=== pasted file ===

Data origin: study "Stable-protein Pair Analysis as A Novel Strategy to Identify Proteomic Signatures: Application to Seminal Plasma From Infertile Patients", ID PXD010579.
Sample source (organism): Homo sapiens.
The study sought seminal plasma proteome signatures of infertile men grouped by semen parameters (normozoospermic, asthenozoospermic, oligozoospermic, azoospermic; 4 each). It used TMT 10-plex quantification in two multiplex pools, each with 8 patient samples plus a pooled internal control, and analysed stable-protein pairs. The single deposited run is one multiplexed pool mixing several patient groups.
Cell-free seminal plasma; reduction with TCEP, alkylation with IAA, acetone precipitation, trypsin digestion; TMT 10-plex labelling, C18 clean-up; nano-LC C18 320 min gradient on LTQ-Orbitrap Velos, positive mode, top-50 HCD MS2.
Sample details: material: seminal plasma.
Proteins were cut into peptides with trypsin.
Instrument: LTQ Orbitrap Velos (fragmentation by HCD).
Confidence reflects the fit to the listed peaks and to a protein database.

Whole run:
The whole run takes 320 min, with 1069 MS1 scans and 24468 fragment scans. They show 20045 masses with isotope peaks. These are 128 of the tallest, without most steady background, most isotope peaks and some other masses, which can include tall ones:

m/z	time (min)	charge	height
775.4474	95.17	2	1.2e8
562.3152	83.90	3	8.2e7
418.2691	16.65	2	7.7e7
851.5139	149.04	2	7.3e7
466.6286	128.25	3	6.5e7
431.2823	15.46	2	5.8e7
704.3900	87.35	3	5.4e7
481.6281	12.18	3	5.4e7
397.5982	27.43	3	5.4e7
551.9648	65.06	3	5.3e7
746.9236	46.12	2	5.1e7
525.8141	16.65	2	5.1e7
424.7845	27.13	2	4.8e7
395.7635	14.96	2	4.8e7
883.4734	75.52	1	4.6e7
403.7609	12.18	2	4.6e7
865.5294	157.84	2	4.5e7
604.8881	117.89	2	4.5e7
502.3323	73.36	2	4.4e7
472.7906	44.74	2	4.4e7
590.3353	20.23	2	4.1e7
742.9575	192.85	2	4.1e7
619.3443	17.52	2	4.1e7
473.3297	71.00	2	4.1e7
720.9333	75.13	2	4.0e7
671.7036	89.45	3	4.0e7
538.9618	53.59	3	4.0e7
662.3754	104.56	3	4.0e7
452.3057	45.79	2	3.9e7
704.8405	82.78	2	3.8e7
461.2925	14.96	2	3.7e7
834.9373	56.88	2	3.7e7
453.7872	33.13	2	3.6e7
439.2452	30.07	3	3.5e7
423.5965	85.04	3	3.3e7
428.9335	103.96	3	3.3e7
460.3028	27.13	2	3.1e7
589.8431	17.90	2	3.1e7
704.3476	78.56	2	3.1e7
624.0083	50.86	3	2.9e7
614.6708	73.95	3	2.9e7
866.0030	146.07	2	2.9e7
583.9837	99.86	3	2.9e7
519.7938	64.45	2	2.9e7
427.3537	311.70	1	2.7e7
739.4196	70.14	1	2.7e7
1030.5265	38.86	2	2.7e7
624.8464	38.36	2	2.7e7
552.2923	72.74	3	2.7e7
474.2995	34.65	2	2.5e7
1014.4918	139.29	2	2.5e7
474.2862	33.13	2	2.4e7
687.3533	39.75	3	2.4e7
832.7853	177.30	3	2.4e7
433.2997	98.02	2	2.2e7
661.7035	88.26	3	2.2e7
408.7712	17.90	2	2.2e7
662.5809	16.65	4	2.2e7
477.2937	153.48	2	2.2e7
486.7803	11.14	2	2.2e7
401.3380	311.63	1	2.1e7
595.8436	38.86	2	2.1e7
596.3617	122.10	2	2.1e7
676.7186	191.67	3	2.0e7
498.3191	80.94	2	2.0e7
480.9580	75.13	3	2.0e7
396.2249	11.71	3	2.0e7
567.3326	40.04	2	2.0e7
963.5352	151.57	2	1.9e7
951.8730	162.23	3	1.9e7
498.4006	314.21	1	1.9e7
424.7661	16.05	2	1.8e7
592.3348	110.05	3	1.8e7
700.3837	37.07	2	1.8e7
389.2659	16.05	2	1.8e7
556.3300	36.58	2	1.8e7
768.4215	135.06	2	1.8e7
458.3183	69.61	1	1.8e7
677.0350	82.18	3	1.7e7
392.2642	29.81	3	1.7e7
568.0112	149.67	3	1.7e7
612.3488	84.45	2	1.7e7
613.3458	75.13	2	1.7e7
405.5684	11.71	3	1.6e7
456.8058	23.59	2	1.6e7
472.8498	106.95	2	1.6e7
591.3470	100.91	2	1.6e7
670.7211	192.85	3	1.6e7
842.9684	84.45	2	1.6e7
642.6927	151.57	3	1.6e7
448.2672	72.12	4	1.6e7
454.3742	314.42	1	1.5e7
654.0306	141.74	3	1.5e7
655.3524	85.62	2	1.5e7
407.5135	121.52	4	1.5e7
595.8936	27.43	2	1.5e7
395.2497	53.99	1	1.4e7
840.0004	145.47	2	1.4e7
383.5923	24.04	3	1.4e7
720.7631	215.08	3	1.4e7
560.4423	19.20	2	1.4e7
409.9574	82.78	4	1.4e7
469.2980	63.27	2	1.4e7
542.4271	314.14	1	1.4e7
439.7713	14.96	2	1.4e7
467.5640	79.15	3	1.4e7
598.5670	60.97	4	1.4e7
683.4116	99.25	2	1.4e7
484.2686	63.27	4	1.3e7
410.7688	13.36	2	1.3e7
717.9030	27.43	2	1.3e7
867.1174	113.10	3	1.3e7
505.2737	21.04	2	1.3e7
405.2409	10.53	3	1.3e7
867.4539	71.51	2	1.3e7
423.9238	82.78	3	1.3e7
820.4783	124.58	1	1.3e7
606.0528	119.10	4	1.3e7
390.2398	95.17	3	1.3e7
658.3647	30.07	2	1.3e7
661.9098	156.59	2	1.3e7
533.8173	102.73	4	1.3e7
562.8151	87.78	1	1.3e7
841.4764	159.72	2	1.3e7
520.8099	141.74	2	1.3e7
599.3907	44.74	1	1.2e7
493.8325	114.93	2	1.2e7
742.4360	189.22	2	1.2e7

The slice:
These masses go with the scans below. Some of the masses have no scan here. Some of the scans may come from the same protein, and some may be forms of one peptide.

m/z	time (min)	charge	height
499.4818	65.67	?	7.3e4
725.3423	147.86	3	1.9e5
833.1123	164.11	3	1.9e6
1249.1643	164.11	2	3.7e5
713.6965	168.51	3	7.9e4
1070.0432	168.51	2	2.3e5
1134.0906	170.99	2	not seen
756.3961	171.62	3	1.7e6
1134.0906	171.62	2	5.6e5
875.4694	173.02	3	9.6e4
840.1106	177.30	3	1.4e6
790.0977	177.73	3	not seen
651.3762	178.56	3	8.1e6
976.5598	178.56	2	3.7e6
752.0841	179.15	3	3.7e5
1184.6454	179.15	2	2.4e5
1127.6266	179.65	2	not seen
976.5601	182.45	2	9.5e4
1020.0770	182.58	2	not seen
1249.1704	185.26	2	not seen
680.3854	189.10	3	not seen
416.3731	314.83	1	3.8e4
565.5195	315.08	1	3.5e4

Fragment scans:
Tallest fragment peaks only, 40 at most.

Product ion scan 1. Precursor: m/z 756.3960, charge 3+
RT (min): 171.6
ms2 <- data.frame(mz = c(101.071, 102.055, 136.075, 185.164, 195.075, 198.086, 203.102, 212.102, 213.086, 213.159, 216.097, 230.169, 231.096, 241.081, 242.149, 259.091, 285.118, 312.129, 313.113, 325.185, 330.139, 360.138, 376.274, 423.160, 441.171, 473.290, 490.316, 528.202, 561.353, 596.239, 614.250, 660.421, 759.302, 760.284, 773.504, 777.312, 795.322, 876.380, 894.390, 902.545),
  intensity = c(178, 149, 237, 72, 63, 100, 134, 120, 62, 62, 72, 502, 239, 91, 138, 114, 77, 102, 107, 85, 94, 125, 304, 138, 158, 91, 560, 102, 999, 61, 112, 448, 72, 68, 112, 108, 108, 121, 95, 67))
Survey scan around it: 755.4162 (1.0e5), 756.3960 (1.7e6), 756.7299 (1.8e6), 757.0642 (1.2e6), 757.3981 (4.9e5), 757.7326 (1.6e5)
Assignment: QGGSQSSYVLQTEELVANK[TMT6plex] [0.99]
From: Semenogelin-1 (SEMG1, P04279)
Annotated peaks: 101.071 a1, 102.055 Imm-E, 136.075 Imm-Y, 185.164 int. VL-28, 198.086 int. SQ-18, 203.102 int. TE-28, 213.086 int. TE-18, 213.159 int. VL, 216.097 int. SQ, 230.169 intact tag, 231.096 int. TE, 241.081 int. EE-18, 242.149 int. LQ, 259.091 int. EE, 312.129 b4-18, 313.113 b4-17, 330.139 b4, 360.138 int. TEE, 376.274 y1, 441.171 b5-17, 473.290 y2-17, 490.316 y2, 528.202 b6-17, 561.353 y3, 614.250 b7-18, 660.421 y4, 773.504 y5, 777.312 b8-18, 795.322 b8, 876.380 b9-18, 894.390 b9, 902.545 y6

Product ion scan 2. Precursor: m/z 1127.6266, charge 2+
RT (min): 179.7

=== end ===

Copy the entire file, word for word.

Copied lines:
Data origin: study "Stable-protein Pair Analysis as A Novel Strategy to Identify Proteomic Signatures: Application to Seminal Plasma From Infertile Patients", ID PXD010579.
Sample source (organism): Homo sapiens.
The study sought seminal plasma proteome signatures of infertile men grouped by semen parameters (normozoospermic, asthenozoospermic, oligozoospermic, azoospermic; 4 each). It used TMT 10-plex quantification in two multiplex pools, each with 8 patient samples plus a pooled internal control, and analysed stable-protein pairs. The single deposited run is one multiplexed pool mixing several patient groups.
Cell-free seminal plasma; reduction with TCEP, alkylation with IAA, acetone precipitation, trypsin digestion; TMT 10-plex labelling, C18 clean-up; nano-LC C18 320 min gradient on LTQ-Orbitrap Velos, positive mode, top-50 HCD MS2.
Sample details: material: seminal plasma.
Proteins were cut into peptides with trypsin.
Instrument: LTQ Orbitrap Velos (fragmentation by HCD).
Confidence reflects the fit to the listed peaks and to a protein database.

Whole run:
The whole run takes 320 min, with 1069 MS1 scans and 24468 fragment scans. They show 20045 masses with isotope peaks. These are 128 of the tallest, without most steady background, most isotope peaks and some other masses, which can include tall ones:

m/z	time (min)	charge	height
775.4474	95.17	2	1.2e8
562.3152	83.90	3	8.2e7
418.2691	16.65	2	7.7e7
851.5139	149.04	2	7.3e7
466.6286	128.25	3	6.5e7
431.2823	15.46	2	5.8e7
704.3900	87.35	3	5.4e7
481.6281	12.18	3	5.4e7
397.5982	27.43	3	5.4e7
551.9648	65.06	3	5.3e7
746.9236	46.12	2	5.1e7
525.8141	16.65	2	5.1e7
424.7845	27.13	2	4.8e7
395.7635	14.96	2	4.8e7
883.4734	75.52	1	4.6e7
403.7609	12.18	2	4.6e7
865.5294	157.84	2	4.5e7
604.8881	117.89	2	4.5e7
502.3323	73.36	2	4.4e7
472.7906	44.74	2	4.4e7
590.3353	20.23	2	4.1e7
742.9575	192.85	2	4.1e7
619.3443	17.52	2	4.1e7
473.3297	71.00	2	4.1e7
720.9333	75.13	2	4.0e7
671.7036	89.45	3	4.0e7
538.9618	53.59	3	4.0e7
662.3754	104.56	3	4.0e7
452.3057	45.79	2	3.9e7
704.8405	82.78	2	3.8e7
461.2925	14.96	2	3.7e7
834.9373	56.88	2	3.7e7
453.7872	33.13	2	3.6e7
439.2452	30.07	3	3.5e7
423.5965	85.04	3	3.3e7
428.9335	103.96	3	3.3e7
460.3028	27.13	2	3.1e7
589.8431	17.90	2	3.1e7
704.3476	78.56	2	3.1e7
624.0083	50.86	3	2.9e7
614.6708	73.95	3	2.9e7
866.0030	146.07	2	2.9e7
583.9837	99.86	3	2.9e7
519.7938	64.45	2	2.9e7
427.3537	311.70	1	2.7e7
739.4196	70.14	1	2.7e7
1030.5265	38.86	2	2.7e7
624.8464	38.36	2	2.7e7
552.2923	72.74	3	2.7e7
474.2995	34.65	2	2.5e7
1014.4918	139.29	2	2.5e7
474.2862	33.13	2	2.4e7
687.3533	39.75	3	2.4e7
832.7853	177.30	3	2.4e7
433.2997	98.02	2	2.2e7
661.7035	88.26	3	2.2e7
408.7712	17.90	2	2.2e7
662.5809	16.65	4	2.2e7
477.2937	153.48	2	2.2e7
486.7803	11.14	2	2.2e7
401.3380	311.63	1	2.1e7
595.8436	38.86	2	2.1e7
596.3617	122.10	2	2.1e7
676.7186	191.67	3	2.0e7
498.3191	80.94	2	2.0e7
480.9580	75.13	3	2.0e7
396.2249	11.71	3	2.0e7
567.3326	40.04	2	2.0e7
963.5352	151.57	2	1.9e7
951.8730	162.23	3	1.9e7
498.4006	314.21	1	1.9e7
424.7661	16.05	2	1.8e7
592.3348	110.05	3	1.8e7
700.3837	37.07	2	1.8e7
389.2659	16.05	2	1.8e7
556.3300	36.58	2	1.8e7
768.4215	135.06	2	1.8e7
458.3183	69.61	1	1.8e7
677.0350	82.18	3	1.7e7
392.2642	29.81	3	1.7e7
568.0112	149.67	3	1.7e7
612.3488	84.45	2	1.7e7
613.3458	75.13	2	1.7e7
405.5684	11.71	3	1.6e7
456.8058	23.59	2	1.6e7
472.8498	106.95	2	1.6e7
591.3470	100.91	2	1.6e7
670.7211	192.85	3	1.6e7
842.9684	84.45	2	1.6e7
642.6927	151.57	3	1.6e7
448.2672	72.12	4	1.6e7
454.3742	314.42	1	1.5e7
654.0306	141.74	3	1.5e7
655.3524	85.62	2	1.5e7
407.5135	121.52	4	1.5e7
595.8936	27.43	2	1.5e7
395.2497	53.99	1	1.4e7
840.0004	145.47	2	1.4e7
383.5923	24.04	3	1.4e7
720.7631	215.08	3	1.4e7
560.4423	19.20	2	1.4e7
409.9574	82.78	4	1.4e7
469.2980	63.27	2	1.4e7
542.4271	314.14	1	1.4e7
439.7713	14.96	2	1.4e7
467.5640	79.15	3	1.4e7
598.5670	60.97	4	1.4e7
683.4116	99.25	2	1.4e7
484.2686	63.27	4	1.3e7
410.7688	13.36	2	1.3e7
717.9030	27.43	2	1.3e7
867.1174	113.10	3	1.3e7
505.2737	21.04	2	1.3e7
405.2409	10.53	3	1.3e7
867.4539	71.51	2	1.3e7
423.9238	82.78	3	1.3e7
820.4783	124.58	1	1.3e7
606.0528	119.10	4	1.3e7
390.2398	95.17	3	1.3e7
658.3647	30.07	2	1.3e7
661.9098	156.59	2	1.3e7
533.8173	102.73	4	1.3e7
562.8151	87.78	1	1.3e7
841.4764	159.72	2	1.3e7
520.8099	141.74	2	1.3e7
599.3907	44.74	1	1.2e7
493.8325	114.93	2	1.2e7
742.4360	189.22	2	1.2e7

The slice:
These masses go with the scans below. Some of the masses have no scan here. Some of the scans may come from the same protein, and some may be forms of one peptide.

m/z	time (min)	charge	height
499.4818	65.67	?	7.3e4
725.3423	147.86	3	1.9e5
833.1123	164.11	3	1.9e6
1249.1643	164.11	2	3.7e5
713.6965	168.51	3	7.9e4
1070.0432	168.51	2	2.3e5
1134.0906	170.99	2	not seen
756.3961	171.62	3	1.7e6
1134.0906	171.62	2	5.6e5
875.4694	173.02	3	9.6e4
840.1106	177.30	3	1.4e6
790.0977	177.73	3	not seen
651.3762	178.56	3	8.1e6
976.5598	178.56	2	3.7e6
752.0841	179.15	3	3.7e5
1184.6454	179.15	2	2.4e5
1127.6266	179.65	2	not seen
976.5601	182.45	2	9.5e4
1020.0770	182.58	2	not seen
1249.1704	185.26	2	not seen
680.3854	189.10	3	not seen
416.3731	314.83	1	3.8e4
565.5195	315.08	1	3.5e4

Fragment scans:
Tallest fragment peaks only, 40 at most.

Product ion scan 1. Precursor: m/z 756.3960, charge 3+
RT (min): 171.6
ms2 <- data.frame(mz = c(101.071, 102.055, 136.075, 185.164, 195.075, 198.086, 203.102, 212.102, 213.086, 213.159, 216.097, 230.169, 231.096, 241.081, 242.149, 259.091, 285.118, 312.129, 313.113, 325.185, 330.139, 360.138, 376.274, 423.160, 441.171, 473.290, 490.316, 528.202, 561.353, 596.239, 614.250, 660.421, 759.302, 760.284, 773.504, 777.312, 795.322, 876.380, 894.390, 902.545),
  intensity = c(178, 149, 237, 72, 63, 100, 134, 120, 62, 62, 72, 502, 239, 91, 138, 114, 77, 102, 107, 85, 94, 125, 304, 138, 158, 91, 560, 102, 999, 61, 112, 448, 72, 68, 112, 108, 108, 121, 95, 67))
Survey scan around it: 755.4162 (1.0e5), 756.3960 (1.7e6), 756.7299 (1.8e6), 757.0642 (1.2e6), 757.3981 (4.9e5), 757.7326 (1.6e5)
Assignment: QGGSQSSYVLQTEELVANK[TMT6plex] [0.99]
From: Semenogelin-1 (SEMG1, P04279)
Annotated peaks: 101.071 a1, 102.055 Imm-E, 136.075 Imm-Y, 185.164 int. VL-28, 198.086 int. SQ-18, 203.102 int. TE-28, 213.086 int. TE-18, 213.159 int. VL, 216.097 int. SQ, 230.169 intact tag, 231.096 int. TE, 241.081 int. EE-18, 242.149 int. LQ, 259.091 int. EE, 312.129 b4-18, 313.113 b4-17, 330.139 b4, 360.138 int. TEE, 376.274 y1, 441.171 b5-17, 473.290 y2-17, 490.316 y2, 528.202 b6-17, 561.353 y3, 614.250 b7-18, 660.421 y4, 773.504 y5, 777.312 b8-18, 795.322 b8, 876.380 b9-18, 894.390 b9, 902.545 y6

Product ion scan 2. Precursor: m/z 1127.6266, charge 2+
RT (min): 179.7